“Be the change that you wish to see in the world,” says Mahatma Gandhi.
This suits perfect for these young girls named Melati and Isabel Wijsen hailing from Bali situated in Indonesia are campaigning to ban plastic bags locally and reduce the impact of plastic waste globally.
Ever growing problem of Bali
We all know the issues faced by the countries throughout the world due to the usage of plastic and Bali is no excuse to that list.
The local government downplays the event, on one occasion calling it a “natural phenomenon,” but at its root are poor disposal systems and a lack of education on the problem of waste.
It is no surprise that Indonesia comes the second in plastic pollution after China. And the Indonesian government has pledged to invest more than $ 1 billion to solve this issue.
Time is always right to do the right things
Both Isabella and Melata where just 10 and 12 years old when they came across great people like Gandhi, Nelson Mandela and Princess Diana and the impact they created in the world in their school.
They went home that day and decided to do something and that to right at that moment. They firmly believe that they can make an impact in the world right at this young age itself. So the sisters sat down together and brainstormed all the issues facing Bali.
That’s when they discovered the problem of plastic bags that Bali had been facing over the years and both of them had hope in making Bali Plastic free.
How did they do it?
So they founded, an organization called Bye Bye Plastic Bags, an NGO is driven by young people determined to get the population of Bali to say no to plastic bags.
In their TED talk, the sisters stated that only 5 percent of plastic bags get recycled in Bali, but the island produces 680 cubic meters of plastic garbage a day — the equivalent of a 14-story building.
“Next to the many highs and successes,” says Melati, “there were definitely challenges. Particularly dealing with the government and lobbying to get them to move in the right direction.” In their bid to get the local government to pay attention, they started a petition.
They obtained permission to start collecting signatures behind customs and immigration at Bali’s airport and, eventually, got over 100,000.
Bali’s governor Mangku Pastika, however, remained unimpressed and for over a year-and-a-half failed to meet Melati and Isabel’s request for a hearing.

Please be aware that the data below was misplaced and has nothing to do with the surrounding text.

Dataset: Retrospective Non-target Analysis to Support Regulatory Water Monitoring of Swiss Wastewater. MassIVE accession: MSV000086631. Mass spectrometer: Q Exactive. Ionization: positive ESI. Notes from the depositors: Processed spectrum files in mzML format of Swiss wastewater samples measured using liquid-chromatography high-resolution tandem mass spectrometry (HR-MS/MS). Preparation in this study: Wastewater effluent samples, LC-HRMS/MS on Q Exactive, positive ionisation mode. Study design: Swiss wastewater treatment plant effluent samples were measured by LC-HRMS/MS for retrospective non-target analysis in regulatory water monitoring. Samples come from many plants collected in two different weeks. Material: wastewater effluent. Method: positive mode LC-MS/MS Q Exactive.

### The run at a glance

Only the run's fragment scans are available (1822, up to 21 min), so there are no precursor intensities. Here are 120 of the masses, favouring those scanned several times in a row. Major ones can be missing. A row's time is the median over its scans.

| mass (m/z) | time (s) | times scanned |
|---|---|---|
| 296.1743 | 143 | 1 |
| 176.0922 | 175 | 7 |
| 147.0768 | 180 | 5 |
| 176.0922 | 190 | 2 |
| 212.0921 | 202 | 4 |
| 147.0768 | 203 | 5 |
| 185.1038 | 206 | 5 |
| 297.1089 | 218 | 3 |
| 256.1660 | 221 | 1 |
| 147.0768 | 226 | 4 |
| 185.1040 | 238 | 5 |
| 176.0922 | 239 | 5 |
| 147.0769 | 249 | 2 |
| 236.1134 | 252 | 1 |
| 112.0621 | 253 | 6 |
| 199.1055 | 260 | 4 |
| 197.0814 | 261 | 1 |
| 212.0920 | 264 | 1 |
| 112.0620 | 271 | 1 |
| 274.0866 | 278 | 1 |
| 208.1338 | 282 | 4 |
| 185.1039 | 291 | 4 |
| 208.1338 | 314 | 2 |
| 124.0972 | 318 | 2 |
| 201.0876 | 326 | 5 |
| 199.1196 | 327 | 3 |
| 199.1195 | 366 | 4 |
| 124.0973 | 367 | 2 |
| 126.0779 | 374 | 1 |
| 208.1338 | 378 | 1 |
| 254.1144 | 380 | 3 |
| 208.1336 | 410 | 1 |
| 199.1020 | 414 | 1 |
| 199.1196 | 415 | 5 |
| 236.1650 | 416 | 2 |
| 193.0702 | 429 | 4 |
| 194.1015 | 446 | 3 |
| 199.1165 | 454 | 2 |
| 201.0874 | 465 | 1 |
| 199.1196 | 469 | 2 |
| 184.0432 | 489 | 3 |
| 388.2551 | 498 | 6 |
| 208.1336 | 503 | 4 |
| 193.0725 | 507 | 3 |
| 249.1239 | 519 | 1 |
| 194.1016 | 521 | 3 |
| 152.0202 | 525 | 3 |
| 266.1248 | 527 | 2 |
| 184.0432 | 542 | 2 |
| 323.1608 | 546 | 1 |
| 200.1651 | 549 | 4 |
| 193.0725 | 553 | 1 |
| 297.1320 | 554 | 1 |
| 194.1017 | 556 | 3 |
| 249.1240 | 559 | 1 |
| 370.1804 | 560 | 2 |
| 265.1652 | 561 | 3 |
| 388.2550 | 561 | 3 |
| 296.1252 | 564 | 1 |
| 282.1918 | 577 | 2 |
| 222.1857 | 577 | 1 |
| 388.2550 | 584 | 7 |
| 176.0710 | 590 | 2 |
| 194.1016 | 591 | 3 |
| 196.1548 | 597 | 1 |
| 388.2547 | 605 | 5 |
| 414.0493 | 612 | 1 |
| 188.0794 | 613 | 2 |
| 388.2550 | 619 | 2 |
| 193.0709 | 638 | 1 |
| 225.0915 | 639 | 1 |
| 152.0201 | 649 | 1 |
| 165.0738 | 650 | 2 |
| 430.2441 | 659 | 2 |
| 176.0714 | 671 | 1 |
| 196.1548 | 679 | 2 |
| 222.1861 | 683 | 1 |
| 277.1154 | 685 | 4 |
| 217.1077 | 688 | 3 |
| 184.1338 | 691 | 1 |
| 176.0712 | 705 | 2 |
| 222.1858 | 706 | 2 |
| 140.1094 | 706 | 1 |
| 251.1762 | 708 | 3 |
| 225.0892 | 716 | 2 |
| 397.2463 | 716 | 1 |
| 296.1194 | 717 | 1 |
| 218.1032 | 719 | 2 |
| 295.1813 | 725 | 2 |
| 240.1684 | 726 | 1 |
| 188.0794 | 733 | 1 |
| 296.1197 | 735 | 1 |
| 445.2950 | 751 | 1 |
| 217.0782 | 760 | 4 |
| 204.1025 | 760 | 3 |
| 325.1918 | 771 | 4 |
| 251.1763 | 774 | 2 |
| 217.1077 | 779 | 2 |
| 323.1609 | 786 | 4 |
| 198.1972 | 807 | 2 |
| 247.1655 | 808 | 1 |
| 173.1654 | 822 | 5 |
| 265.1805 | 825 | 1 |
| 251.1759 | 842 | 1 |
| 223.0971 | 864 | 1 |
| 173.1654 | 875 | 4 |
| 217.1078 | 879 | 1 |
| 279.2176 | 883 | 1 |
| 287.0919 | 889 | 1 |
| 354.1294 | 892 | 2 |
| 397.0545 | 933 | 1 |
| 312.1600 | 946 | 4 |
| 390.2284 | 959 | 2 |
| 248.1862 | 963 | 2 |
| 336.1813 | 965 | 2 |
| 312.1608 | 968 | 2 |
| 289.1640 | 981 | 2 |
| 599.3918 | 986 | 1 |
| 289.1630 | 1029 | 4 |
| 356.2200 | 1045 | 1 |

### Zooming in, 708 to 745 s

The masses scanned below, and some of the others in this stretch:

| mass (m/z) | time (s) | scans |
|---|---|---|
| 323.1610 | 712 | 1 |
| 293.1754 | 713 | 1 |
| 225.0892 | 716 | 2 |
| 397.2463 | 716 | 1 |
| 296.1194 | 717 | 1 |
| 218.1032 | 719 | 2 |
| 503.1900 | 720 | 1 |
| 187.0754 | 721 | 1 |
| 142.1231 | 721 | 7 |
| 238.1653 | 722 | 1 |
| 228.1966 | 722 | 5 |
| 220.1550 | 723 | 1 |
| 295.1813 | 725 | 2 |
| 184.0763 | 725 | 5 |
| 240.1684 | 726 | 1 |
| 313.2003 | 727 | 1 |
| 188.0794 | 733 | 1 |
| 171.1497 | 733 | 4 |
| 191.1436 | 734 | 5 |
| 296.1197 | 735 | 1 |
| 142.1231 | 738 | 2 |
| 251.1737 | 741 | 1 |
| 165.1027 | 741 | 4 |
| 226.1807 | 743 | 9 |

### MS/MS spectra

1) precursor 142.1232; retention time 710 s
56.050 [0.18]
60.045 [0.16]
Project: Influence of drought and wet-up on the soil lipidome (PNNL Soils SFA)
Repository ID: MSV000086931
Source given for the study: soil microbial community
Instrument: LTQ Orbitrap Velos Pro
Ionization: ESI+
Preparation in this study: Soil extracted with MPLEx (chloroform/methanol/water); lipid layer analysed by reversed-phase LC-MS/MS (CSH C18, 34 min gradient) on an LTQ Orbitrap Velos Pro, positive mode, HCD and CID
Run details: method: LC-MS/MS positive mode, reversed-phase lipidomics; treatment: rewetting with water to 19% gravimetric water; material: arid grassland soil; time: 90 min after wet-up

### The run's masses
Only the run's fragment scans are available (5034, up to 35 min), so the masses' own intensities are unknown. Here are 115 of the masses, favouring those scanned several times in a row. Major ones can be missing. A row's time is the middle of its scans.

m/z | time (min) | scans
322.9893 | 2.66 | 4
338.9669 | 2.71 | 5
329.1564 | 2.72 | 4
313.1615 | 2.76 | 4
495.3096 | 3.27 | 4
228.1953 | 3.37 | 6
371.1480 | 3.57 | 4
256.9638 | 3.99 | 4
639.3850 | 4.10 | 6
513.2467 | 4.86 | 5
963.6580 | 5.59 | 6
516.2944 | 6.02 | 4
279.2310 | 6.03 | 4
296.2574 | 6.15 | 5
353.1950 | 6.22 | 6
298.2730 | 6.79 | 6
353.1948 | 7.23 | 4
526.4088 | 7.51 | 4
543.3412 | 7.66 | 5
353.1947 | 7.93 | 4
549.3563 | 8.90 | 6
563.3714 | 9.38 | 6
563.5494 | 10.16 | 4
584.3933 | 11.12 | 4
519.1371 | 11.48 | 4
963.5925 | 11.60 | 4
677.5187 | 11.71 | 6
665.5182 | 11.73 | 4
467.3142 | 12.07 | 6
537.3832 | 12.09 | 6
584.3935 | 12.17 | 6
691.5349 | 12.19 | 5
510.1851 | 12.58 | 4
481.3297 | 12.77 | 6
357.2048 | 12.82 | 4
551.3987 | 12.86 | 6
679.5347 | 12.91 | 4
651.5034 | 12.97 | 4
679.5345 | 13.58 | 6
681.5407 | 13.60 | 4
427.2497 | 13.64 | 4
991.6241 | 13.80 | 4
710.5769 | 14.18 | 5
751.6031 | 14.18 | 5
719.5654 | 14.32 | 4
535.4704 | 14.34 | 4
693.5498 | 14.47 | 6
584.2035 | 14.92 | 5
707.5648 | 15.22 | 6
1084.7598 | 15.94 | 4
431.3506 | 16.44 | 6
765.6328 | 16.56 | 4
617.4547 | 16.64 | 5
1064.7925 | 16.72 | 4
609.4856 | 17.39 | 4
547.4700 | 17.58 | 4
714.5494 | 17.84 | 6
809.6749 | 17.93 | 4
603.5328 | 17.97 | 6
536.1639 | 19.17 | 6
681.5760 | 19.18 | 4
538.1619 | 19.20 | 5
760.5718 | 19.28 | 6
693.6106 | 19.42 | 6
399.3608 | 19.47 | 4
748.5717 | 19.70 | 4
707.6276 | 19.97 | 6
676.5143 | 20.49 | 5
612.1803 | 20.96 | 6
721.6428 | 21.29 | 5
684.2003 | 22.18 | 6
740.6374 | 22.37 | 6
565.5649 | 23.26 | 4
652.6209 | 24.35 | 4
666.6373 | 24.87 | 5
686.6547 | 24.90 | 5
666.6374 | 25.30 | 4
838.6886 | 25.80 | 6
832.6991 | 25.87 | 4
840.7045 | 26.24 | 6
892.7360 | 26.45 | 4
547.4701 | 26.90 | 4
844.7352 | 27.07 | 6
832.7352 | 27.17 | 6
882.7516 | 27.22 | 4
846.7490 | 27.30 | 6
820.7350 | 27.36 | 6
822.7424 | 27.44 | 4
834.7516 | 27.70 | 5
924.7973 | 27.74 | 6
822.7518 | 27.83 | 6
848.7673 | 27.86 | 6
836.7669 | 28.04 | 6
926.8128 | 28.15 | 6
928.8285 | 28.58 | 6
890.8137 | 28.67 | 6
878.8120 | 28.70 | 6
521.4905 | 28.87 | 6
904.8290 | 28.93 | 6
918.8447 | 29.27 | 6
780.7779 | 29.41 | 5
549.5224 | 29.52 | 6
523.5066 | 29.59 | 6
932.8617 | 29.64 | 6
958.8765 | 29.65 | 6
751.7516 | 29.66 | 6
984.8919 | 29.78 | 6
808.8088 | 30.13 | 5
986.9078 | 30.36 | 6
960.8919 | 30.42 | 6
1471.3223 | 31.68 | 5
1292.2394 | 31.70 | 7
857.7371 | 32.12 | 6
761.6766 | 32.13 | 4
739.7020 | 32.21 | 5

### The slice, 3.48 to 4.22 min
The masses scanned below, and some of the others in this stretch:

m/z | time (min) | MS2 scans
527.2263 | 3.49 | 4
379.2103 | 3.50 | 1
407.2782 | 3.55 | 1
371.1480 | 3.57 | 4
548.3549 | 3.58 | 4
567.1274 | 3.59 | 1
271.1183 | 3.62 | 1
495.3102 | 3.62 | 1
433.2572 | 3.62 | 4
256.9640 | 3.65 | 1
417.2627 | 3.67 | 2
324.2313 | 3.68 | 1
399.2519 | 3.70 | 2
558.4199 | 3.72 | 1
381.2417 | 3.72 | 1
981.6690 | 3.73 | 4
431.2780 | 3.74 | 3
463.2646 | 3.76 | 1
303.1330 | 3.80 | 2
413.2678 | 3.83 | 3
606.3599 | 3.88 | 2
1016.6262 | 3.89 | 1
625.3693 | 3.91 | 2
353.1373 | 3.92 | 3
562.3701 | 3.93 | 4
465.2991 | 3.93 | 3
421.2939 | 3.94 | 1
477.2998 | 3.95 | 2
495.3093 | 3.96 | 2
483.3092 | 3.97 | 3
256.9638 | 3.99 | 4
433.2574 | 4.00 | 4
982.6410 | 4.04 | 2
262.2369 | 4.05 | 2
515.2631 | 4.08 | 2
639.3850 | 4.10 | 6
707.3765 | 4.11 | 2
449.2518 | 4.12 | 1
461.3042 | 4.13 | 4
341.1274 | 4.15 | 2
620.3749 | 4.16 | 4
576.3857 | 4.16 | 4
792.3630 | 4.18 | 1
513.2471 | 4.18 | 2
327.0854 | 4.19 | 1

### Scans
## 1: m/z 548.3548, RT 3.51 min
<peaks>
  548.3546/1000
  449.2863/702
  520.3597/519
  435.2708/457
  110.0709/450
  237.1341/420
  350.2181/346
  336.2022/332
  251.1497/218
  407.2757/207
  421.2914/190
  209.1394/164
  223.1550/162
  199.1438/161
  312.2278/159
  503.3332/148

Frustrated, the sisters decided to start a hunger strike — a decision inspired by trip to India and a visit to Mahatma Ghandi’s house. Due to their young age, they performed the strike under the supervision of a dietician and only from sunrise to sunset. It proved effective.
A hard fought victory
Twenty-four hours later they were escorted by the police to the governor, who signed a memorandum of understanding to help the people of Bali say no to plastic bags by January 2018.
Along the way, they’ve had other successes, such as Bali’s largest ever beach cleanup, which attracted 12,000 volunteers.
“It was crazy to see so many people, no matter what age, nationality or occupation coming together for the same thing,” says Isabel.
That was the start of an incredible journey that has taken the sisters around the world, including to London where they delivered a TED talk and New York where they made an appearance at the United Nations.
They believe the voice of the youngest generations should have a larger resonance.
“If we could meet with world leaders and speak to them, we would tell them to listen more to the youth, consider us as more than just inspiration. We have bright innovative ideas of how to deal with some of the greatest issues of our time,” says Melati.
“We are the future, but we are here now, and we’re ready. We’ve learned kids can do things. We can make things happen.”
Melati & Isabel Wijsen on INK Talks: